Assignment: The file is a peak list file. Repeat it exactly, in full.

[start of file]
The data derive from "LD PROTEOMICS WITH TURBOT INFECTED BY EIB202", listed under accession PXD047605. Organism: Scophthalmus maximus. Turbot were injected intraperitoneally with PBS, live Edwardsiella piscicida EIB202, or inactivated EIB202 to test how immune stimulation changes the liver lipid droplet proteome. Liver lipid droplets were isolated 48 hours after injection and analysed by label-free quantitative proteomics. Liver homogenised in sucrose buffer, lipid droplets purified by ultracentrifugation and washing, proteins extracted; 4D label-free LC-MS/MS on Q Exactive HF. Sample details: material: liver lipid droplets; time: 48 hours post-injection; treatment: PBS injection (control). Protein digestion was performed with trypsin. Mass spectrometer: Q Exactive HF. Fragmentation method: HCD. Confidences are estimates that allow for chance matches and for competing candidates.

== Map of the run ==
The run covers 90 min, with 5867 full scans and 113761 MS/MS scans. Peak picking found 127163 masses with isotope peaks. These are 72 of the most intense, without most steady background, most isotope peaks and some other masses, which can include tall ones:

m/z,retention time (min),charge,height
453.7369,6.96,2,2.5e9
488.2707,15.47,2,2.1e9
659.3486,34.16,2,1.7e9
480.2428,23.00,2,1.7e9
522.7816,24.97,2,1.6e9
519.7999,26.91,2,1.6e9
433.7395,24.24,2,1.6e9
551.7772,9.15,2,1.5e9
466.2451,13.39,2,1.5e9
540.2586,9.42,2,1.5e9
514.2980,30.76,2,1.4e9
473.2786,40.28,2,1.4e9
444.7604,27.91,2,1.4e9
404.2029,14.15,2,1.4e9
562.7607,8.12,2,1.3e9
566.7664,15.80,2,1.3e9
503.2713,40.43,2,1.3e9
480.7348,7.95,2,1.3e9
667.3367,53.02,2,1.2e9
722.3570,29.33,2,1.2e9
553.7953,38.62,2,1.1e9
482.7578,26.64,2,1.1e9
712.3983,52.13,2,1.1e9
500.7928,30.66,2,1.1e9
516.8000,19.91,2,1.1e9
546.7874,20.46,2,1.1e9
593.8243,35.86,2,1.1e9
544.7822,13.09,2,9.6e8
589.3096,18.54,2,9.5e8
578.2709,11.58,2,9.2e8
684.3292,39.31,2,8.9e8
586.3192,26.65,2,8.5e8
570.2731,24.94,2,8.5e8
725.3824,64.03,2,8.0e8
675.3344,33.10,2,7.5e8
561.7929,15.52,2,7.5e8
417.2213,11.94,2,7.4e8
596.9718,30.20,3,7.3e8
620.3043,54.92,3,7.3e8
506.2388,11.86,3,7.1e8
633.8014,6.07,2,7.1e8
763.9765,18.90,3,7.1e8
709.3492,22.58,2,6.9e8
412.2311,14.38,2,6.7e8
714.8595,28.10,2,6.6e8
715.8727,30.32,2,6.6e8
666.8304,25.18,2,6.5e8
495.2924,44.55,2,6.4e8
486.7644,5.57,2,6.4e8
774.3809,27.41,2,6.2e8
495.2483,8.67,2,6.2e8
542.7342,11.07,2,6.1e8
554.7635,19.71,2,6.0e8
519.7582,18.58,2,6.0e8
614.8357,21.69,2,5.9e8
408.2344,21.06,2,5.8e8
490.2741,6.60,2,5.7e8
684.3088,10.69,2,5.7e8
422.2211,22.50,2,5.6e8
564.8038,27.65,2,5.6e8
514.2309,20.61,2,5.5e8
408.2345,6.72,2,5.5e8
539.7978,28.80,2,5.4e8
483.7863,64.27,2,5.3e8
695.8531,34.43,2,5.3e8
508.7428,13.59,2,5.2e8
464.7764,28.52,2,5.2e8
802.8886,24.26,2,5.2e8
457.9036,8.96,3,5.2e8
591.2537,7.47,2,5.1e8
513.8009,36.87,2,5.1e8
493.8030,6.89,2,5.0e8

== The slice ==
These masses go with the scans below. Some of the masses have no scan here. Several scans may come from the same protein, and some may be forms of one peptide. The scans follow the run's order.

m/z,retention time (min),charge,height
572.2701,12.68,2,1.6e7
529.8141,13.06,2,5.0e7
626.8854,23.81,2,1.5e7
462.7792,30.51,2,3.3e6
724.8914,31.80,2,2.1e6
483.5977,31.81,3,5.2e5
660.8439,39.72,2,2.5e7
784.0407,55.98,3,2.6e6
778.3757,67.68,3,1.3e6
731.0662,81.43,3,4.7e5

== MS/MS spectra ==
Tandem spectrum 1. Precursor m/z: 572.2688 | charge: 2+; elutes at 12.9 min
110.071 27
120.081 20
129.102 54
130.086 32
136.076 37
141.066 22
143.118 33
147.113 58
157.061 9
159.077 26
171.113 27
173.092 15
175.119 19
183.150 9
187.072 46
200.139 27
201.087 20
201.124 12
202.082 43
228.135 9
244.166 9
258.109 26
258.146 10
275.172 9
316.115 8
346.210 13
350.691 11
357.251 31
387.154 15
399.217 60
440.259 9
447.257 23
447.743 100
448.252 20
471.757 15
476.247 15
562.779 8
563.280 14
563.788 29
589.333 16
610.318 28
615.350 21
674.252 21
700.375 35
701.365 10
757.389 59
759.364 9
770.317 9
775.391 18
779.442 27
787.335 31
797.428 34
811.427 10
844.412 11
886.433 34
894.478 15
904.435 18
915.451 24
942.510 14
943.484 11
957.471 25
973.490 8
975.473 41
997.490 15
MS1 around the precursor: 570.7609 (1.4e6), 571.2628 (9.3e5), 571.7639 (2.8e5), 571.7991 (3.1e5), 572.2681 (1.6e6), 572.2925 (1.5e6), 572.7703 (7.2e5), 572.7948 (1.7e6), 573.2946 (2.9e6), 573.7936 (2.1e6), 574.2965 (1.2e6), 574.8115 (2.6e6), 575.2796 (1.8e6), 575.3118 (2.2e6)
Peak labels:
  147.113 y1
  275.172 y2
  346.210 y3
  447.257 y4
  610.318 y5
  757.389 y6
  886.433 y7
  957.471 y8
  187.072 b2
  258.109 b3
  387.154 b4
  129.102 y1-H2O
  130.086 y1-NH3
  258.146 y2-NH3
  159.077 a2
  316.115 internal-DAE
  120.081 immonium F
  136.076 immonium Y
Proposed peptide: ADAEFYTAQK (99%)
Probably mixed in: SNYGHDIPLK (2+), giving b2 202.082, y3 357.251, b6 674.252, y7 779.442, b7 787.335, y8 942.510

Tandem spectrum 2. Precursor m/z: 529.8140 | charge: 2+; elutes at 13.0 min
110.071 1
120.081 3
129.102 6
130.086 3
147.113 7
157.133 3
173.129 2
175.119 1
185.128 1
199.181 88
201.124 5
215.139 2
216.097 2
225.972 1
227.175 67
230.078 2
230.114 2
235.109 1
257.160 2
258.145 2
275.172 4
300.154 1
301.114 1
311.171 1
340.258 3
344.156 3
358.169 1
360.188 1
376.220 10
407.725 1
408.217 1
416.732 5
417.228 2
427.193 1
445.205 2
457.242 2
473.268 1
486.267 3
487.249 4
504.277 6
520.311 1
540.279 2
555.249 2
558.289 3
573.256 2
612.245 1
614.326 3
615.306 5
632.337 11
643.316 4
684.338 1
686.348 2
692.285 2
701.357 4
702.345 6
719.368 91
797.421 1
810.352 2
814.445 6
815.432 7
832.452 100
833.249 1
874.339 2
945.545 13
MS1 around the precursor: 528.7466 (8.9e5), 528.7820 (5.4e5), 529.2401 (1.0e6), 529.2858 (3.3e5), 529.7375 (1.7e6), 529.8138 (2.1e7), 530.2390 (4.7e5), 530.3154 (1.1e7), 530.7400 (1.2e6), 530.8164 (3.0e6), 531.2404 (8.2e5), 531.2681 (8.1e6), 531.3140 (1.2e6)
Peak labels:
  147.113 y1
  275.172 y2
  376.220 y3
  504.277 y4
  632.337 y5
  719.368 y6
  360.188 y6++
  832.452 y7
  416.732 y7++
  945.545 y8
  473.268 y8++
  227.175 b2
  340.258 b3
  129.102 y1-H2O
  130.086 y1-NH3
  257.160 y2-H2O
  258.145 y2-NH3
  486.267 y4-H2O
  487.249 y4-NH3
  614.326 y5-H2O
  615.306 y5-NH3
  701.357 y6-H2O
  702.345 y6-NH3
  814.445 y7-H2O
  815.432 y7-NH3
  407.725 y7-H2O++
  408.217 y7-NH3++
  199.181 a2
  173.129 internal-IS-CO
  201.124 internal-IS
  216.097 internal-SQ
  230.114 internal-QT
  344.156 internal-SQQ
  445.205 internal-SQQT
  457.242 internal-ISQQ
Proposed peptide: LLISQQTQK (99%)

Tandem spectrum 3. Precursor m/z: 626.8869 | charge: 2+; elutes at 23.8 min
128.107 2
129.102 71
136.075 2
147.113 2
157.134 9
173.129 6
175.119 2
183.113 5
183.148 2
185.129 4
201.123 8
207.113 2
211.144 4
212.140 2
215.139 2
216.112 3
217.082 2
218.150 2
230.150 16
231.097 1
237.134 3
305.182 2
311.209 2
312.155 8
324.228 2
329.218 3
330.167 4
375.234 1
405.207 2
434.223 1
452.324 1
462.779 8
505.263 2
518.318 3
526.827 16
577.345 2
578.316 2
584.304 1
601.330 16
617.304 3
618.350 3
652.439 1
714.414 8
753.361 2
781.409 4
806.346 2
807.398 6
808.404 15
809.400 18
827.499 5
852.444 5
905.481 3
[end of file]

The data derive from "LD PROTEOMICS WITH TURBOT INFECTED BY EIB202", listed under accession PXD047605. Organism: Scophthalmus maximus. Turbot were injected intraperitoneally with PBS, live Edwardsiella piscicida EIB202, or inactivated EIB202 to test how immune stimulation changes the liver lipid droplet proteome. Liver lipid droplets were isolated 48 hours after injection and analysed by label-free quantitative proteomics. Liver homogenised in sucrose buffer, lipid droplets purified by ultracentrifugation and washing, proteins extracted; 4D label-free LC-MS/MS on Q Exactive HF. Sample details: material: liver lipid droplets; time: 48 hours post-injection; treatment: PBS injection (control). Protein digestion was performed with trypsin. Mass spectrometer: Q Exactive HF. Fragmentation method: HCD. Confidences are estimates that allow for chance matches and for competing candidates.

== Map of the run ==
The run covers 90 min, with 5867 full scans and 113761 MS/MS scans. Peak picking found 127163 masses with isotope peaks. These are 72 of the most intense, without most steady background, most isotope peaks and some other masses, which can include tall ones:

m/z,retention time (min),charge,height
453.7369,6.96,2,2.5e9
488.2707,15.47,2,2.1e9
659.3486,34.16,2,1.7e9
480.2428,23.00,2,1.7e9
522.7816,24.97,2,1.6e9
519.7999,26.91,2,1.6e9
433.7395,24.24,2,1.6e9
551.7772,9.15,2,1.5e9
466.2451,13.39,2,1.5e9
540.2586,9.42,2,1.5e9
514.2980,30.76,2,1.4e9
473.2786,40.28,2,1.4e9
444.7604,27.91,2,1.4e9
404.2029,14.15,2,1.4e9
562.7607,8.12,2,1.3e9
566.7664,15.80,2,1.3e9
503.2713,40.43,2,1.3e9
480.7348,7.95,2,1.3e9
667.3367,53.02,2,1.2e9
722.3570,29.33,2,1.2e9
553.7953,38.62,2,1.1e9
482.7578,26.64,2,1.1e9
712.3983,52.13,2,1.1e9
500.7928,30.66,2,1.1e9
516.8000,19.91,2,1.1e9
546.7874,20.46,2,1.1e9
593.8243,35.86,2,1.1e9
544.7822,13.09,2,9.6e8
589.3096,18.54,2,9.5e8
578.2709,11.58,2,9.2e8
684.3292,39.31,2,8.9e8
586.3192,26.65,2,8.5e8
570.2731,24.94,2,8.5e8
725.3824,64.03,2,8.0e8
675.3344,33.10,2,7.5e8
561.7929,15.52,2,7.5e8
417.2213,11.94,2,7.4e8
596.9718,30.20,3,7.3e8
620.3043,54.92,3,7.3e8
506.2388,11.86,3,7.1e8
633.8014,6.07,2,7.1e8
763.9765,18.90,3,7.1e8
709.3492,22.58,2,6.9e8
412.2311,14.38,2,6.7e8
714.8595,28.10,2,6.6e8
715.8727,30.32,2,6.6e8
666.8304,25.18,2,6.5e8
495.2924,44.55,2,6.4e8
486.7644,5.57,2,6.4e8
774.3809,27.41,2,6.2e8
495.2483,8.67,2,6.2e8
542.7342,11.07,2,6.1e8
554.7635,19.71,2,6.0e8
519.7582,18.58,2,6.0e8
614.8357,21.69,2,5.9e8
408.2344,21.06,2,5.8e8
490.2741,6.60,2,5.7e8
684.3088,10.69,2,5.7e8
422.2211,22.50,2,5.6e8
564.8038,27.65,2,5.6e8
514.2309,20.61,2,5.5e8
408.2345,6.72,2,5.5e8
539.7978,28.80,2,5.4e8
483.7863,64.27,2,5.3e8
695.8531,34.43,2,5.3e8
508.7428,13.59,2,5.2e8
464.7764,28.52,2,5.2e8
802.8886,24.26,2,5.2e8
457.9036,8.96,3,5.2e8
591.2537,7.47,2,5.1e8
513.8009,36.87,2,5.1e8
493.8030,6.89,2,5.0e8

== The slice ==
These masses go with the scans below. Some of the masses have no scan here. Several scans may come from the same protein, and some may be forms of one peptide. The scans follow the run's order.

m/z,retention time (min),charge,height
572.2701,12.68,2,1.6e7
529.8141,13.06,2,5.0e7
626.8854,23.81,2,1.5e7
462.7792,30.51,2,3.3e6
724.8914,31.80,2,2.1e6
483.5977,31.81,3,5.2e5
660.8439,39.72,2,2.5e7
784.0407,55.98,3,2.6e6
778.3757,67.68,3,1.3e6
731.0662,81.43,3,4.7e5

== MS/MS spectra ==
Tandem spectrum 1. Precursor m/z: 572.2688 | charge: 2+; elutes at 12.9 min
110.071 27
120.081 20
129.102 54
130.086 32
136.076 37
141.066 22
143.118 33
147.113 58
157.061 9
159.077 26
171.113 27
173.092 15
175.119 19
183.150 9
187.072 46
200.139 27
201.087 20
201.124 12
202.082 43
228.135 9
244.166 9
258.109 26
258.146 10
275.172 9
316.115 8
346.210 13
350.691 11
357.251 31
387.154 15
399.217 60
440.259 9
447.257 23
447.743 100
448.252 20
471.757 15
476.247 15
562.779 8
563.280 14
563.788 29
589.333 16
610.318 28
615.350 21
674.252 21
700.375 35
701.365 10
757.389 59
759.364 9
770.317 9
775.391 18
779.442 27
787.335 31
797.428 34
811.427 10
844.412 11
886.433 34
894.478 15
904.435 18
915.451 24
942.510 14
943.484 11
957.471 25
973.490 8
975.473 41
997.490 15
MS1 around the precursor: 570.7609 (1.4e6), 571.2628 (9.3e5), 571.7639 (2.8e5), 571.7991 (3.1e5), 572.2681 (1.6e6), 572.2925 (1.5e6), 572.7703 (7.2e5), 572.7948 (1.7e6), 573.2946 (2.9e6), 573.7936 (2.1e6), 574.2965 (1.2e6), 574.8115 (2.6e6), 575.2796 (1.8e6), 575.3118 (2.2e6)
Peak labels:
  147.113 y1
  275.172 y2
  346.210 y3
  447.257 y4
  610.318 y5
  757.389 y6
  886.433 y7
  957.471 y8
  187.072 b2
  258.109 b3
  387.154 b4
  129.102 y1-H2O
  130.086 y1-NH3
  258.146 y2-NH3
  159.077 a2
  316.115 internal-DAE
  120.081 immonium F
  136.076 immonium Y
Proposed peptide: ADAEFYTAQK (99%)
Probably mixed in: SNYGHDIPLK (2+), giving b2 202.082, y3 357.251, b6 674.252, y7 779.442, b7 787.335, y8 942.510

Tandem spectrum 2. Precursor m/z: 529.8140 | charge: 2+; elutes at 13.0 min
110.071 1
120.081 3
129.102 6
130.086 3
147.113 7
157.133 3
173.129 2
175.119 1
185.128 1
199.181 88
201.124 5
215.139 2
216.097 2
225.972 1
227.175 67
230.078 2
230.114 2
235.109 1
257.160 2
258.145 2
275.172 4
300.154 1
301.114 1
311.171 1
340.258 3
344.156 3
358.169 1
360.188 1
376.220 10
407.725 1
408.217 1
416.732 5
417.228 2
427.193 1
445.205 2
457.242 2
473.268 1
486.267 3
487.249 4
504.277 6
520.311 1
540.279 2
555.249 2
558.289 3
573.256 2
612.245 1
614.326 3
615.306 5
632.337 11
643.316 4
684.338 1
686.348 2
692.285 2
701.357 4
702.345 6
719.368 91
797.421 1
810.352 2
814.445 6
815.432 7
832.452 100
833.249 1
874.339 2
945.545 13
MS1 around the precursor: 528.7466 (8.9e5), 528.7820 (5.4e5), 529.2401 (1.0e6), 529.2858 (3.3e5), 529.7375 (1.7e6), 529.8138 (2.1e7), 530.2390 (4.7e5), 530.3154 (1.1e7), 530.7400 (1.2e6), 530.8164 (3.0e6), 531.2404 (8.2e5), 531.2681 (8.1e6), 531.3140 (1.2e6)
Peak labels:
  147.113 y1
  275.172 y2
  376.220 y3
  504.277 y4
  632.337 y5
  719.368 y6
  360.188 y6++
  832.452 y7
  416.732 y7++
  945.545 y8
  473.268 y8++
  227.175 b2
  340.258 b3
  129.102 y1-H2O
  130.086 y1-NH3
  257.160 y2-H2O
  258.145 y2-NH3
  486.267 y4-H2O
  487.249 y4-NH3
  614.326 y5-H2O
  615.306 y5-NH3
  701.357 y6-H2O
  702.345 y6-NH3
  814.445 y7-H2O
  815.432 y7-NH3
  407.725 y7-H2O++
  408.217 y7-NH3++
  199.181 a2
  173.129 internal-IS-CO
  201.124 internal-IS
  216.097 internal-SQ
  230.114 internal-QT
  344.156 internal-SQQ
  445.205 internal-SQQT
  457.242 internal-ISQQ
Proposed peptide: LLISQQTQK (99%)

Tandem spectrum 3. Precursor m/z: 626.8869 | charge: 2+; elutes at 23.8 min
128.107 2
129.102 71
136.075 2
147.113 2
157.134 9
173.129 6
175.119 2
183.113 5
183.148 2
185.129 4
201.123 8
207.113 2
211.144 4
212.140 2
215.139 2
216.112 3
217.082 2
218.150 2
230.150 16
231.097 1
237.134 3
305.182 2
311.209 2
312.155 8
324.228 2
329.218 3
330.167 4
375.234 1
405.207 2
434.223 1
452.324 1
462.779 8
505.263 2
518.318 3
526.827 16
577.345 2
578.316 2
584.304 1
601.330 16
617.304 3
618.350 3
652.439 1
714.414 8
753.361 2
781.409 4
806.346 2
807.398 6
808.404 15
809.400 18
827.499 5
852.444 5
905.481 3